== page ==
Army Gen. Laura Richardson, commander of Southern Command, speaks July 21, 2023, with sailors aboard the USS New York, a San Antonio-class amphibious transportation dock ship.

Army Gen. Laura Richardson, commander of Southern Command, speaks July 21, 2023, with sailors aboard the USS New York, a San Antonio-class amphibious transportation dock ship. (U.S. Navy)

WASHINGTON — China is expanding its influence into Latin America and the Caribbean, and it could present increasingly greater threats to the United States, the top U.S. military commander for the region said Friday.

“The importance of the region cannot be overstated,” said Army Gen. Laura Richardson, who leads U.S. Southern Command. “[China’s reach] is absolutely global and right under our nose and so close to our homeland.”

Last year, President Joe Biden’s National Security Strategy and the Pentagon’s National Defense Strategy identified China as the No. 1 global pacing challenge for the United States and repeatedly warned of rising Chinese influence — primarily in the Indo-Pacific region. But officials also warned China is becoming a greater threat in Latin America by spending large amounts of money in the region.

“They are on the 20-yard line to our homeland,” Richardson said, noting recent Chinese investments in the region on 5G cellular networks, deep-water ports and space-related infrastructure.

“What usually happens is [Latin American countries] are offered almost a zero-cost upgrade to the 5G, so it’s really hard for these leaders [to resist],” she said. “We need to be able to have alternative options for them to be able to select. And that’s where we’re being outcompeted by the Chinese right now.”

As many as 29 countries in Latin America have upgraded cellular networks with help from China, Richardson said.

U.S. concerns about China’s global expansion have escalated in 2023. In February, the U.S. military shot down what officials called a Chinese surveillance balloon after it floated across a large swath of the United States. The Pentagon later said the airship was one of many balloons that China has used in recent years to carry out surveillance activities around the world. Officials also said China had previously floated other balloons over the U.S. going back to former President Donald Trump’s administration. Just days after the balloon was shot down off the U.S. East Coast, another Chinese balloon was spotted over Colombia and Costa Rica. In both cases, China denied the objects were spy balloons.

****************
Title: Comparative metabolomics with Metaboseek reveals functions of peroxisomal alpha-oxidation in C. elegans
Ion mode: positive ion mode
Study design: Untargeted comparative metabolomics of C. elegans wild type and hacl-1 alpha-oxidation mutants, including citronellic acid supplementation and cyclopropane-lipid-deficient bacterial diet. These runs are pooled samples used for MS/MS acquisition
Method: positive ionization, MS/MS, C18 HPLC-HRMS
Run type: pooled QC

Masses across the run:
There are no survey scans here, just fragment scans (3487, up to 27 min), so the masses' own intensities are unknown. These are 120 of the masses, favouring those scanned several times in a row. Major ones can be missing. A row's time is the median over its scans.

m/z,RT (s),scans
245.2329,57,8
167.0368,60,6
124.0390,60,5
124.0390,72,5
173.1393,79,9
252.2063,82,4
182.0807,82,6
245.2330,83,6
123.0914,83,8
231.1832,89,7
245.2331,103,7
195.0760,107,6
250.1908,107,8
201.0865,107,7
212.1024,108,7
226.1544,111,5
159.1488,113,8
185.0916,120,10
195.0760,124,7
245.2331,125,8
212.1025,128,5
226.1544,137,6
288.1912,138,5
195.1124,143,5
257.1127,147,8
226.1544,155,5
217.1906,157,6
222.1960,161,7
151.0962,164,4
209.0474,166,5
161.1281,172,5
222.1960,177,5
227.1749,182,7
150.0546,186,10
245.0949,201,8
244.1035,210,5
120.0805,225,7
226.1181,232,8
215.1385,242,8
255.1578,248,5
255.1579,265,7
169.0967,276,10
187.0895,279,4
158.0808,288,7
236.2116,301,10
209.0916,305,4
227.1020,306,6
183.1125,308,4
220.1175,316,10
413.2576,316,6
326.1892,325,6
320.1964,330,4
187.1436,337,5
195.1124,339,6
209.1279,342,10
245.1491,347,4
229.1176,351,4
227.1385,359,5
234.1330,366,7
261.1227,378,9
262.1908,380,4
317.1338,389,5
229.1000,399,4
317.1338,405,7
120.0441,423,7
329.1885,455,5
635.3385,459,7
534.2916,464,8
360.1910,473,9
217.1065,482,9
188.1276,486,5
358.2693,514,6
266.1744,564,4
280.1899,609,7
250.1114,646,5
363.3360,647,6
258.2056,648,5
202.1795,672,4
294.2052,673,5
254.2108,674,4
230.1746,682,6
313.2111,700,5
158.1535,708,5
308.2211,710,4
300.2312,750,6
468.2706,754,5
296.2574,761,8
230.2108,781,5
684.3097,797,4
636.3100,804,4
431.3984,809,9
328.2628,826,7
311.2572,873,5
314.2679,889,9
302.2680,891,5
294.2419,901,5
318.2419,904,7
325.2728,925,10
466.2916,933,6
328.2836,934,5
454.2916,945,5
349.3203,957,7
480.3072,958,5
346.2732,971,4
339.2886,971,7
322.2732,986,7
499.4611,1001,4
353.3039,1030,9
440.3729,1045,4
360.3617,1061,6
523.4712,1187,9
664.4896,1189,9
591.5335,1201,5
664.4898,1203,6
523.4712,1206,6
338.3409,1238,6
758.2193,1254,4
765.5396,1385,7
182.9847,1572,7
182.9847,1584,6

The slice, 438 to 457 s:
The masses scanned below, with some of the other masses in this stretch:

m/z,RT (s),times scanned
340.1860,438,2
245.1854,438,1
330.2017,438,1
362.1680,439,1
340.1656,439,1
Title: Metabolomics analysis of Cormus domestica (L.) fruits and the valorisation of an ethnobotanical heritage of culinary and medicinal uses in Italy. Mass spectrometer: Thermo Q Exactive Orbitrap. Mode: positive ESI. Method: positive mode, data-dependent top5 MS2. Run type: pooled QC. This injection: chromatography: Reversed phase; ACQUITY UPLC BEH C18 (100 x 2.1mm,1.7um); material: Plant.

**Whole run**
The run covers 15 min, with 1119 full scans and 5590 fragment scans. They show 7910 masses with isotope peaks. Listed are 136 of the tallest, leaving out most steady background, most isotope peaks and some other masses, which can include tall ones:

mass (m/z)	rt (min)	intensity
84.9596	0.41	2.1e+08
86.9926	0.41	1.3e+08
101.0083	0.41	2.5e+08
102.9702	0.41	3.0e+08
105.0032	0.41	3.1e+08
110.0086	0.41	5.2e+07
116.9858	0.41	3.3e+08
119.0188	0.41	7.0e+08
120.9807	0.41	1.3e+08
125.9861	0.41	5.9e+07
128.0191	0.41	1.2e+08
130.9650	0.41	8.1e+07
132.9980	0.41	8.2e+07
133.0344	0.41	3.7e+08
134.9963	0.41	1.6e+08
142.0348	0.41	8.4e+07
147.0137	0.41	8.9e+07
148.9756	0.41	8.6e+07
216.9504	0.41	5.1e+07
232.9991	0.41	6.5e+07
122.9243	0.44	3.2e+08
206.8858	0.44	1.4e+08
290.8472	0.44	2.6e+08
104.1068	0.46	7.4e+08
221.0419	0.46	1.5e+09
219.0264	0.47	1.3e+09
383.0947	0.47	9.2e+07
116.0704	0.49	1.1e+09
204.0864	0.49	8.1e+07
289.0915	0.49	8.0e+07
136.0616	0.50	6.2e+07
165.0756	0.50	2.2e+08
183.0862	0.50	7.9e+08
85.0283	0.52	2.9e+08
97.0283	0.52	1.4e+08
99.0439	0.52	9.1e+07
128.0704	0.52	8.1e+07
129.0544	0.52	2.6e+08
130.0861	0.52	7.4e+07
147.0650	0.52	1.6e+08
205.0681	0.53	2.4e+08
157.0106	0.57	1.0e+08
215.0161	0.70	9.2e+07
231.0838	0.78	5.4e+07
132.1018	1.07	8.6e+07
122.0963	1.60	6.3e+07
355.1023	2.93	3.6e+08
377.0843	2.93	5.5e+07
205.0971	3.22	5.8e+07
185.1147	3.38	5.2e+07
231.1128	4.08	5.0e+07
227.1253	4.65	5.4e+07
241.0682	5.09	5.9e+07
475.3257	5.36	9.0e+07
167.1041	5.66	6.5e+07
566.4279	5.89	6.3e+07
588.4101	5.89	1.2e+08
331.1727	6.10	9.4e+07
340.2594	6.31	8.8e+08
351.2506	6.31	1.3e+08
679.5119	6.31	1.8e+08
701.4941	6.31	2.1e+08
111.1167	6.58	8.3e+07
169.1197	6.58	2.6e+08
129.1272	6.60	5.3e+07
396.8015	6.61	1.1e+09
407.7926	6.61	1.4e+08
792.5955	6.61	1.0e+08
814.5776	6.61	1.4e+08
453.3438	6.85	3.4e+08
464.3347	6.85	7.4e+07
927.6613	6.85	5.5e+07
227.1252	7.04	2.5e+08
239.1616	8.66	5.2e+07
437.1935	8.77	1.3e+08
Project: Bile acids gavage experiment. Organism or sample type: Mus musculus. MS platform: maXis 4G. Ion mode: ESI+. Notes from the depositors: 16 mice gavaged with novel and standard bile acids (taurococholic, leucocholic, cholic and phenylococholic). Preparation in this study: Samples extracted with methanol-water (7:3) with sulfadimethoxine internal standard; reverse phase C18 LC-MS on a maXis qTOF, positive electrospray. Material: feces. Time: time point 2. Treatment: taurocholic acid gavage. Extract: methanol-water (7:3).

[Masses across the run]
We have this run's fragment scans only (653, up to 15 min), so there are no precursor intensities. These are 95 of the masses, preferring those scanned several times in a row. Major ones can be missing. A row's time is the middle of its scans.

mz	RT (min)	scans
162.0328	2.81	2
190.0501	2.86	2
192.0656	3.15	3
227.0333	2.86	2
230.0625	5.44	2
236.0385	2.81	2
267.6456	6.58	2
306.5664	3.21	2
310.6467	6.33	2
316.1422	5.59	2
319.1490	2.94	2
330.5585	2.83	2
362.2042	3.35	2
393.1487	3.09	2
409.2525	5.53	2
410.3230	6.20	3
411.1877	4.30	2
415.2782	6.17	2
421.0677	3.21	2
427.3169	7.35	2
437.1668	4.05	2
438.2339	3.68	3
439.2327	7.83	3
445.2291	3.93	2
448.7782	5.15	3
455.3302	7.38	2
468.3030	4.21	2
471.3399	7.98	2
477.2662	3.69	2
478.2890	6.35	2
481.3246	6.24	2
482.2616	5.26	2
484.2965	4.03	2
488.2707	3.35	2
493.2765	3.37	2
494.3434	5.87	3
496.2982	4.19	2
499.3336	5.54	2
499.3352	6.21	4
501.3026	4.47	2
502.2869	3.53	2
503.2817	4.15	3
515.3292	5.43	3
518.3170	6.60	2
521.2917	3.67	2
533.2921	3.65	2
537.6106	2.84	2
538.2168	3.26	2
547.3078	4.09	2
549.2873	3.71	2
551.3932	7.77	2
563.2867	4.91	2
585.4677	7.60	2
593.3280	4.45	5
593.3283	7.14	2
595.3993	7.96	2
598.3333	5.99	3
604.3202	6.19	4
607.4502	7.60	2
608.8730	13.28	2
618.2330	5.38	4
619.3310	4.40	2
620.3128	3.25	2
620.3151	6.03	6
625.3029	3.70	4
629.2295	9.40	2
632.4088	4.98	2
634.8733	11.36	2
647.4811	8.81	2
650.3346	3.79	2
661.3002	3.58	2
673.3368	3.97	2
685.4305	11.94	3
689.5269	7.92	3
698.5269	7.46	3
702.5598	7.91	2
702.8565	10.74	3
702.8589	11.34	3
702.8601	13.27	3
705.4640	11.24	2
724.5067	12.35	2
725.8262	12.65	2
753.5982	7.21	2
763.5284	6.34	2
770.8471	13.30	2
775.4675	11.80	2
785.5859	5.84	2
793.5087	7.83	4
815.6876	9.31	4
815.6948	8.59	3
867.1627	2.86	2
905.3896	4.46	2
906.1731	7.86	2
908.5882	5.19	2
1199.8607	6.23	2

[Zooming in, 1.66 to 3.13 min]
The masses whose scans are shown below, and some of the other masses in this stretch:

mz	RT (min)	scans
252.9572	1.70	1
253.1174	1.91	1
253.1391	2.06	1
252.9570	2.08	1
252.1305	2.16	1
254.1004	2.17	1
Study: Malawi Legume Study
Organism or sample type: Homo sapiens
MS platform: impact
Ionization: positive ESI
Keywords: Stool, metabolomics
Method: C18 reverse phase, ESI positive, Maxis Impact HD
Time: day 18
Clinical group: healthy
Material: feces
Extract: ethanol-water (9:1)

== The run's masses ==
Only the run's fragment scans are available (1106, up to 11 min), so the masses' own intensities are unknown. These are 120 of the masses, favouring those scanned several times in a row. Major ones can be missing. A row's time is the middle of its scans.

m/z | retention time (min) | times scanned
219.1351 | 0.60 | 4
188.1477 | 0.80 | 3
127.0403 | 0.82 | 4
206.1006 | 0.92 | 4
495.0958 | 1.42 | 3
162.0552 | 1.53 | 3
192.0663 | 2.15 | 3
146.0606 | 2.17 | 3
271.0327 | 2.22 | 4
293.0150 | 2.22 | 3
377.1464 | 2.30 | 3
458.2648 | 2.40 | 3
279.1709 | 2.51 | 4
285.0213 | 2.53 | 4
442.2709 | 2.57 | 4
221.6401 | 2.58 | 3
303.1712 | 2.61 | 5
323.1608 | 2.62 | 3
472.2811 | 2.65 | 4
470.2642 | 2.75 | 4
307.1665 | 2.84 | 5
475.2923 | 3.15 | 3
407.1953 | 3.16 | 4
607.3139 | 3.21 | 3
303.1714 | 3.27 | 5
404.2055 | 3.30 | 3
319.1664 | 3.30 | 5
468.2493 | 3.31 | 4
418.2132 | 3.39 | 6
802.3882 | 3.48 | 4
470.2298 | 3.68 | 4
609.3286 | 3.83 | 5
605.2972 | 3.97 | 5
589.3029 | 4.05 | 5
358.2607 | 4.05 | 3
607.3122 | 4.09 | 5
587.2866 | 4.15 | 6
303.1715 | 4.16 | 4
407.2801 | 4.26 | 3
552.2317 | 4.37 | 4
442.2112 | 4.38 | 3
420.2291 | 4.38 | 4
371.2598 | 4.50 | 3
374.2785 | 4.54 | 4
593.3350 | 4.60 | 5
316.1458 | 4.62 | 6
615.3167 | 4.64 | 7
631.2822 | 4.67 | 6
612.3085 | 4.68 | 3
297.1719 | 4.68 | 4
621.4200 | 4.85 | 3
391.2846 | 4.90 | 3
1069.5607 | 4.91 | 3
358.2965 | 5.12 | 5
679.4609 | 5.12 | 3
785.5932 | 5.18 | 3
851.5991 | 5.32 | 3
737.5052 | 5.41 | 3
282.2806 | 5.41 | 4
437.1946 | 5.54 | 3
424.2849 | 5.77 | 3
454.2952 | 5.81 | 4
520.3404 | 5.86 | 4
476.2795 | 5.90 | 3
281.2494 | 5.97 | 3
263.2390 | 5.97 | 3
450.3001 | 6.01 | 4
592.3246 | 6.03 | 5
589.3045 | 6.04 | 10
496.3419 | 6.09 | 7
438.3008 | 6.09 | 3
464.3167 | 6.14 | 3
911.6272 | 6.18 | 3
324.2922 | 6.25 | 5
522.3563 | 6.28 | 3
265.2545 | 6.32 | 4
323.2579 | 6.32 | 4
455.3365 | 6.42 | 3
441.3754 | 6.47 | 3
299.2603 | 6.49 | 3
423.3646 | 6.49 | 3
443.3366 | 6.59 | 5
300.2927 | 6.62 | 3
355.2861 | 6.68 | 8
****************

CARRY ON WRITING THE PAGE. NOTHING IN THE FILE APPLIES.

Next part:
Richardson, who in 2021 became the first woman to lead SOUTHCOM, said China’s Belt and Road Initiative — a large-scale project to engage economically with dozens of countries and organizations around the world on infrastructure and trade — has been a major reason why Beijing has been able to gain so much power in South and Central America. The National Bureau of Asian Research said a few years ago that the Chinese initiative had potential to partner them with more than 60 countries, influence more than 4 billion people and affect almost half of the global economy. Last year, the British-based Centre for Economics and Business Research said it expects the initiative to expand the global economy by $7.1 trillion annually by 2040.